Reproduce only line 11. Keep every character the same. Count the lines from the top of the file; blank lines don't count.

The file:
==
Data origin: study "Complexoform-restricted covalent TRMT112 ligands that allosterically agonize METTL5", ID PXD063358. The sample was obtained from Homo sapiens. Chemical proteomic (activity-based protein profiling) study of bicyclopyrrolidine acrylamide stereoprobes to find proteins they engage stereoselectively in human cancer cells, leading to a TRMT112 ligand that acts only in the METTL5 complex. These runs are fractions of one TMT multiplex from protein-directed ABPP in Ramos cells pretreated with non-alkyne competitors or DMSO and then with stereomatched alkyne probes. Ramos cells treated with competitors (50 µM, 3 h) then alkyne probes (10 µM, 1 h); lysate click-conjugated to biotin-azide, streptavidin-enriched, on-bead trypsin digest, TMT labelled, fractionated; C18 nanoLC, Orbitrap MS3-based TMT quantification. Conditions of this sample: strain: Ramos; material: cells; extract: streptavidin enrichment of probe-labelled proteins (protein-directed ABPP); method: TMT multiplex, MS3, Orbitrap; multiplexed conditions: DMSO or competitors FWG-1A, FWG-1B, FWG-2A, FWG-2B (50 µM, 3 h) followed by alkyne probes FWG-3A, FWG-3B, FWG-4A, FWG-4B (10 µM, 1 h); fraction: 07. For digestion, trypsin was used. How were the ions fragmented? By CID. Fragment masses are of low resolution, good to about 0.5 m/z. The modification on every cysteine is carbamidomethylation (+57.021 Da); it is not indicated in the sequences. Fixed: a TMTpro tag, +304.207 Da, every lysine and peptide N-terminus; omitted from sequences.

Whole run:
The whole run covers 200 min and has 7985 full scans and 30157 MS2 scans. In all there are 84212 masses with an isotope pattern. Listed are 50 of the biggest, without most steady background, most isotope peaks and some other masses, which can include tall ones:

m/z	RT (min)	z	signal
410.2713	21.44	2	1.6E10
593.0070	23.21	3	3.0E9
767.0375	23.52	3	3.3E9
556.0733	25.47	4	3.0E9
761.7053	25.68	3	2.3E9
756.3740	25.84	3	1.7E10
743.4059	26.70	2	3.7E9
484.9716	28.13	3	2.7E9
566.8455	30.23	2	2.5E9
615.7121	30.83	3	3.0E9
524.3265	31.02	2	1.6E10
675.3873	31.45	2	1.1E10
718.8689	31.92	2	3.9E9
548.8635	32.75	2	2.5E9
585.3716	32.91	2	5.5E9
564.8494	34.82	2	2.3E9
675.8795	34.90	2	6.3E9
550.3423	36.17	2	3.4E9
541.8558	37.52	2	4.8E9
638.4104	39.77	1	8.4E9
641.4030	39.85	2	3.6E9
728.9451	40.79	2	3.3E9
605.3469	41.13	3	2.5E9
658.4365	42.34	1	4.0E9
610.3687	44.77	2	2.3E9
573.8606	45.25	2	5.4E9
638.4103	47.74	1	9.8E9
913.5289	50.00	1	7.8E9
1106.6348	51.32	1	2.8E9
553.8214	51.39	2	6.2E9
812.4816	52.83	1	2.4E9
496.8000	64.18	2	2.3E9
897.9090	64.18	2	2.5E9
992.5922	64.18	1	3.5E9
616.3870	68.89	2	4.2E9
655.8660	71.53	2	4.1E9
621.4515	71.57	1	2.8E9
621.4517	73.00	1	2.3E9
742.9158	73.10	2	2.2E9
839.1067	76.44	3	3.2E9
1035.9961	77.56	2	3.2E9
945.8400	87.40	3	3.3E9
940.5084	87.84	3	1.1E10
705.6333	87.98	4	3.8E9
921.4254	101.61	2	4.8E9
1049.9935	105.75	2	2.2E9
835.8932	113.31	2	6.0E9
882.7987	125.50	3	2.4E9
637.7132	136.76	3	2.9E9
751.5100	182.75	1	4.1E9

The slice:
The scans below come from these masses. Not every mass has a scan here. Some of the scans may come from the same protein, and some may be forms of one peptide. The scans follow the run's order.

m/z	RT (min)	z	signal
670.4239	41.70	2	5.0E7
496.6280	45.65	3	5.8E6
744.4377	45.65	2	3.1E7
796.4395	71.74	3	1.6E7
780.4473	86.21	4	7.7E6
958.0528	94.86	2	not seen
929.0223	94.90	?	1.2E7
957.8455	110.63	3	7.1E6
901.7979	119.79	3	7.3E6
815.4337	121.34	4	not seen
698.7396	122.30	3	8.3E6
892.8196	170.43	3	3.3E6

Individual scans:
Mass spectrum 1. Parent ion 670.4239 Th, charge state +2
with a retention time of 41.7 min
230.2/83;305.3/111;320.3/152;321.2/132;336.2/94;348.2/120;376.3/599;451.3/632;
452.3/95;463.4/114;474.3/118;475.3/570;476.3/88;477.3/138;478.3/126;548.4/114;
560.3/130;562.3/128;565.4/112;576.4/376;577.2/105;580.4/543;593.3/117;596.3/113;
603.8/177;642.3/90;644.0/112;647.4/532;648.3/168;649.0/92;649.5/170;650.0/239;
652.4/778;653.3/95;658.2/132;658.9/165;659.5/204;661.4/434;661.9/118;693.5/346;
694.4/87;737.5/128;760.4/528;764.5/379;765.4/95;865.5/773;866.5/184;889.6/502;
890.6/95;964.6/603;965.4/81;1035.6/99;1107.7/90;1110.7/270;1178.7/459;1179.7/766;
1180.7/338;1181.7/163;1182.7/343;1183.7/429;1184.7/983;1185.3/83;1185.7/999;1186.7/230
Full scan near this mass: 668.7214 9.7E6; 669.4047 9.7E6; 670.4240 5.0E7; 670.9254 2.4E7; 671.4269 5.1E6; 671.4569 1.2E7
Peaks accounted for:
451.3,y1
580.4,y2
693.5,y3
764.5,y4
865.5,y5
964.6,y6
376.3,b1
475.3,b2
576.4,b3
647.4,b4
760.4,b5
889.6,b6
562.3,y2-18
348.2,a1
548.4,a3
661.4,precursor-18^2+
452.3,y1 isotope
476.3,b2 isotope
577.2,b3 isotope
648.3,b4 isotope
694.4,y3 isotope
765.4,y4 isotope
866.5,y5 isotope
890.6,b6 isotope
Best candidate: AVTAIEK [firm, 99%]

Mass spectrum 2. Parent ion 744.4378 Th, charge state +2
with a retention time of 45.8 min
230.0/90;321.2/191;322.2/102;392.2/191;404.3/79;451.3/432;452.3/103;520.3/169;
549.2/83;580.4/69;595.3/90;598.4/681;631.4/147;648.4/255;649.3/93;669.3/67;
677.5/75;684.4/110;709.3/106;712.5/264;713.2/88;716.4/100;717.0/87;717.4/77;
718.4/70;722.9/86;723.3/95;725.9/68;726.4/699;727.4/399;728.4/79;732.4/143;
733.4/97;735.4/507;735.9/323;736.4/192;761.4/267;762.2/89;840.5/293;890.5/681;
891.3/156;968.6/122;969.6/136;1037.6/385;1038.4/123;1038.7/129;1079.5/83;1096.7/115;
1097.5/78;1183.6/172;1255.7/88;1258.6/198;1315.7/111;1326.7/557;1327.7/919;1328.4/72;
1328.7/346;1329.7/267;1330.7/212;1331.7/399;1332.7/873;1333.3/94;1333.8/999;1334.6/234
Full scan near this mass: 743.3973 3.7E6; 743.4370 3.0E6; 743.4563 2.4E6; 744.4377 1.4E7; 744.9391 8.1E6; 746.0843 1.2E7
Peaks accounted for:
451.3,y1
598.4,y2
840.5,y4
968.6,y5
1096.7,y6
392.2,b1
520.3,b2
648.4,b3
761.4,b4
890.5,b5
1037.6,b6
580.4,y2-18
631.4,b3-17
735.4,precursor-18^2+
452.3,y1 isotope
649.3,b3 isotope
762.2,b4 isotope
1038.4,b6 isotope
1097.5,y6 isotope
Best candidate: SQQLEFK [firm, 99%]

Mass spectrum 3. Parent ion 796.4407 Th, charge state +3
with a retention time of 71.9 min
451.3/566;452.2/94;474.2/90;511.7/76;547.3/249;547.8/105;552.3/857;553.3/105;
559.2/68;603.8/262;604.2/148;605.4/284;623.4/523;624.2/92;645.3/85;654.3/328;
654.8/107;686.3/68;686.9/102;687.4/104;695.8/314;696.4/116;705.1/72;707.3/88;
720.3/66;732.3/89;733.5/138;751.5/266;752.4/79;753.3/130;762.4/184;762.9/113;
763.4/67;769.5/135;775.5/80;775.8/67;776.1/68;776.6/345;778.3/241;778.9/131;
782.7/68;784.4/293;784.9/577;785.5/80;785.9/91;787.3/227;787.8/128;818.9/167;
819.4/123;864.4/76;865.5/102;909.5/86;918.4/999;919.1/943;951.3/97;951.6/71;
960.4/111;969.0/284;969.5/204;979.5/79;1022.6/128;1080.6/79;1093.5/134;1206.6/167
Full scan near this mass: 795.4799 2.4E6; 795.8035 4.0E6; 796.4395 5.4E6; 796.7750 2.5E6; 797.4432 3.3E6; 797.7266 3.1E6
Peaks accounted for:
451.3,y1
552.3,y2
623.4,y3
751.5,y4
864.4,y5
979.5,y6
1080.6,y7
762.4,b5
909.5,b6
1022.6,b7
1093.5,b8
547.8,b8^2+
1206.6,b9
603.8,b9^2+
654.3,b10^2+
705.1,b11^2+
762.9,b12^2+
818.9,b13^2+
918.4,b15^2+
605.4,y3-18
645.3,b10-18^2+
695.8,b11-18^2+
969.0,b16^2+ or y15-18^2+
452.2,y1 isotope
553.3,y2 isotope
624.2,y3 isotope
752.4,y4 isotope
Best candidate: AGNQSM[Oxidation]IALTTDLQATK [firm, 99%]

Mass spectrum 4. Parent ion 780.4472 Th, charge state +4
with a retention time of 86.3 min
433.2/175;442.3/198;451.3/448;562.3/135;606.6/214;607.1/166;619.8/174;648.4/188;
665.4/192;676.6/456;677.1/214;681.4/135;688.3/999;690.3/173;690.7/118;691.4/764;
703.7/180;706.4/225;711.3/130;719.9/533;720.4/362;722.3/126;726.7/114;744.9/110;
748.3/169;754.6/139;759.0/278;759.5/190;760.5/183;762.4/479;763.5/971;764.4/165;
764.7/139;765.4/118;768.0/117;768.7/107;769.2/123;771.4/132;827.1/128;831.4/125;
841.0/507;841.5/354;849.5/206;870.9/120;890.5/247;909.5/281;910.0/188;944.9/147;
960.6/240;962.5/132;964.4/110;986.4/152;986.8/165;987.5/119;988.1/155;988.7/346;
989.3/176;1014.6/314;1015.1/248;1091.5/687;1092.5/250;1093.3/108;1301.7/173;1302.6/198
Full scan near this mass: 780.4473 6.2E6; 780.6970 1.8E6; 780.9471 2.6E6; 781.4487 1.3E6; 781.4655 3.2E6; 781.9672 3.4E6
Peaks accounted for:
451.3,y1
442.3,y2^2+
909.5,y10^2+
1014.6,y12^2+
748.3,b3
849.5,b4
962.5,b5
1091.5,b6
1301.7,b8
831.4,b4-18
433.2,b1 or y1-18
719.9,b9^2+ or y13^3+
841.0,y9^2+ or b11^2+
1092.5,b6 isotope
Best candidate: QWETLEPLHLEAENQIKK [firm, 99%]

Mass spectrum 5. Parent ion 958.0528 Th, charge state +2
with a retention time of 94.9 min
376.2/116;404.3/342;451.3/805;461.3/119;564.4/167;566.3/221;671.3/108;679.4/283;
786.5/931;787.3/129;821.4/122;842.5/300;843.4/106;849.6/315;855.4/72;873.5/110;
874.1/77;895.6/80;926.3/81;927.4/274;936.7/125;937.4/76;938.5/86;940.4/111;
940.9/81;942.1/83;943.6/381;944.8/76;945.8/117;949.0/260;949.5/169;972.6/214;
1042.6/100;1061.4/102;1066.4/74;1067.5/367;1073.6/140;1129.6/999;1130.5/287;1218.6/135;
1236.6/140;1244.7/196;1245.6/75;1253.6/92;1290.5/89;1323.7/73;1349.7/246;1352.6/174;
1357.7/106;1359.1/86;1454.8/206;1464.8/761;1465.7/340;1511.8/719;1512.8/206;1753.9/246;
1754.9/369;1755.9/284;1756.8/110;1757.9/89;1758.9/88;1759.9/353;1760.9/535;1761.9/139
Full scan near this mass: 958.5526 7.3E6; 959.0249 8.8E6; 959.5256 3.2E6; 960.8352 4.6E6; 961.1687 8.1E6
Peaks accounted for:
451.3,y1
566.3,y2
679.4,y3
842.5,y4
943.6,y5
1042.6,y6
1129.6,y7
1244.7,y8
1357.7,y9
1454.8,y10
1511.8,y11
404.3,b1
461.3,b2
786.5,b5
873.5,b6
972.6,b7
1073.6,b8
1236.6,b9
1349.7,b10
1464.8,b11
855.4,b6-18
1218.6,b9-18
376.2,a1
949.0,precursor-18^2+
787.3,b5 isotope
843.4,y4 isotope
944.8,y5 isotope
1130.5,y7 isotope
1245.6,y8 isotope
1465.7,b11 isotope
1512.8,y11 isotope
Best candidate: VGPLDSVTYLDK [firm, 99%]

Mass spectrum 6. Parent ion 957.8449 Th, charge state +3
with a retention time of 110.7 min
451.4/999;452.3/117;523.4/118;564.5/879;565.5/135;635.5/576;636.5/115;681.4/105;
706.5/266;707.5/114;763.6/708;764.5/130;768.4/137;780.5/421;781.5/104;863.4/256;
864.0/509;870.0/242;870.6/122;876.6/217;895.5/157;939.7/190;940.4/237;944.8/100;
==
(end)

743.4059	26.70	2	3.7E9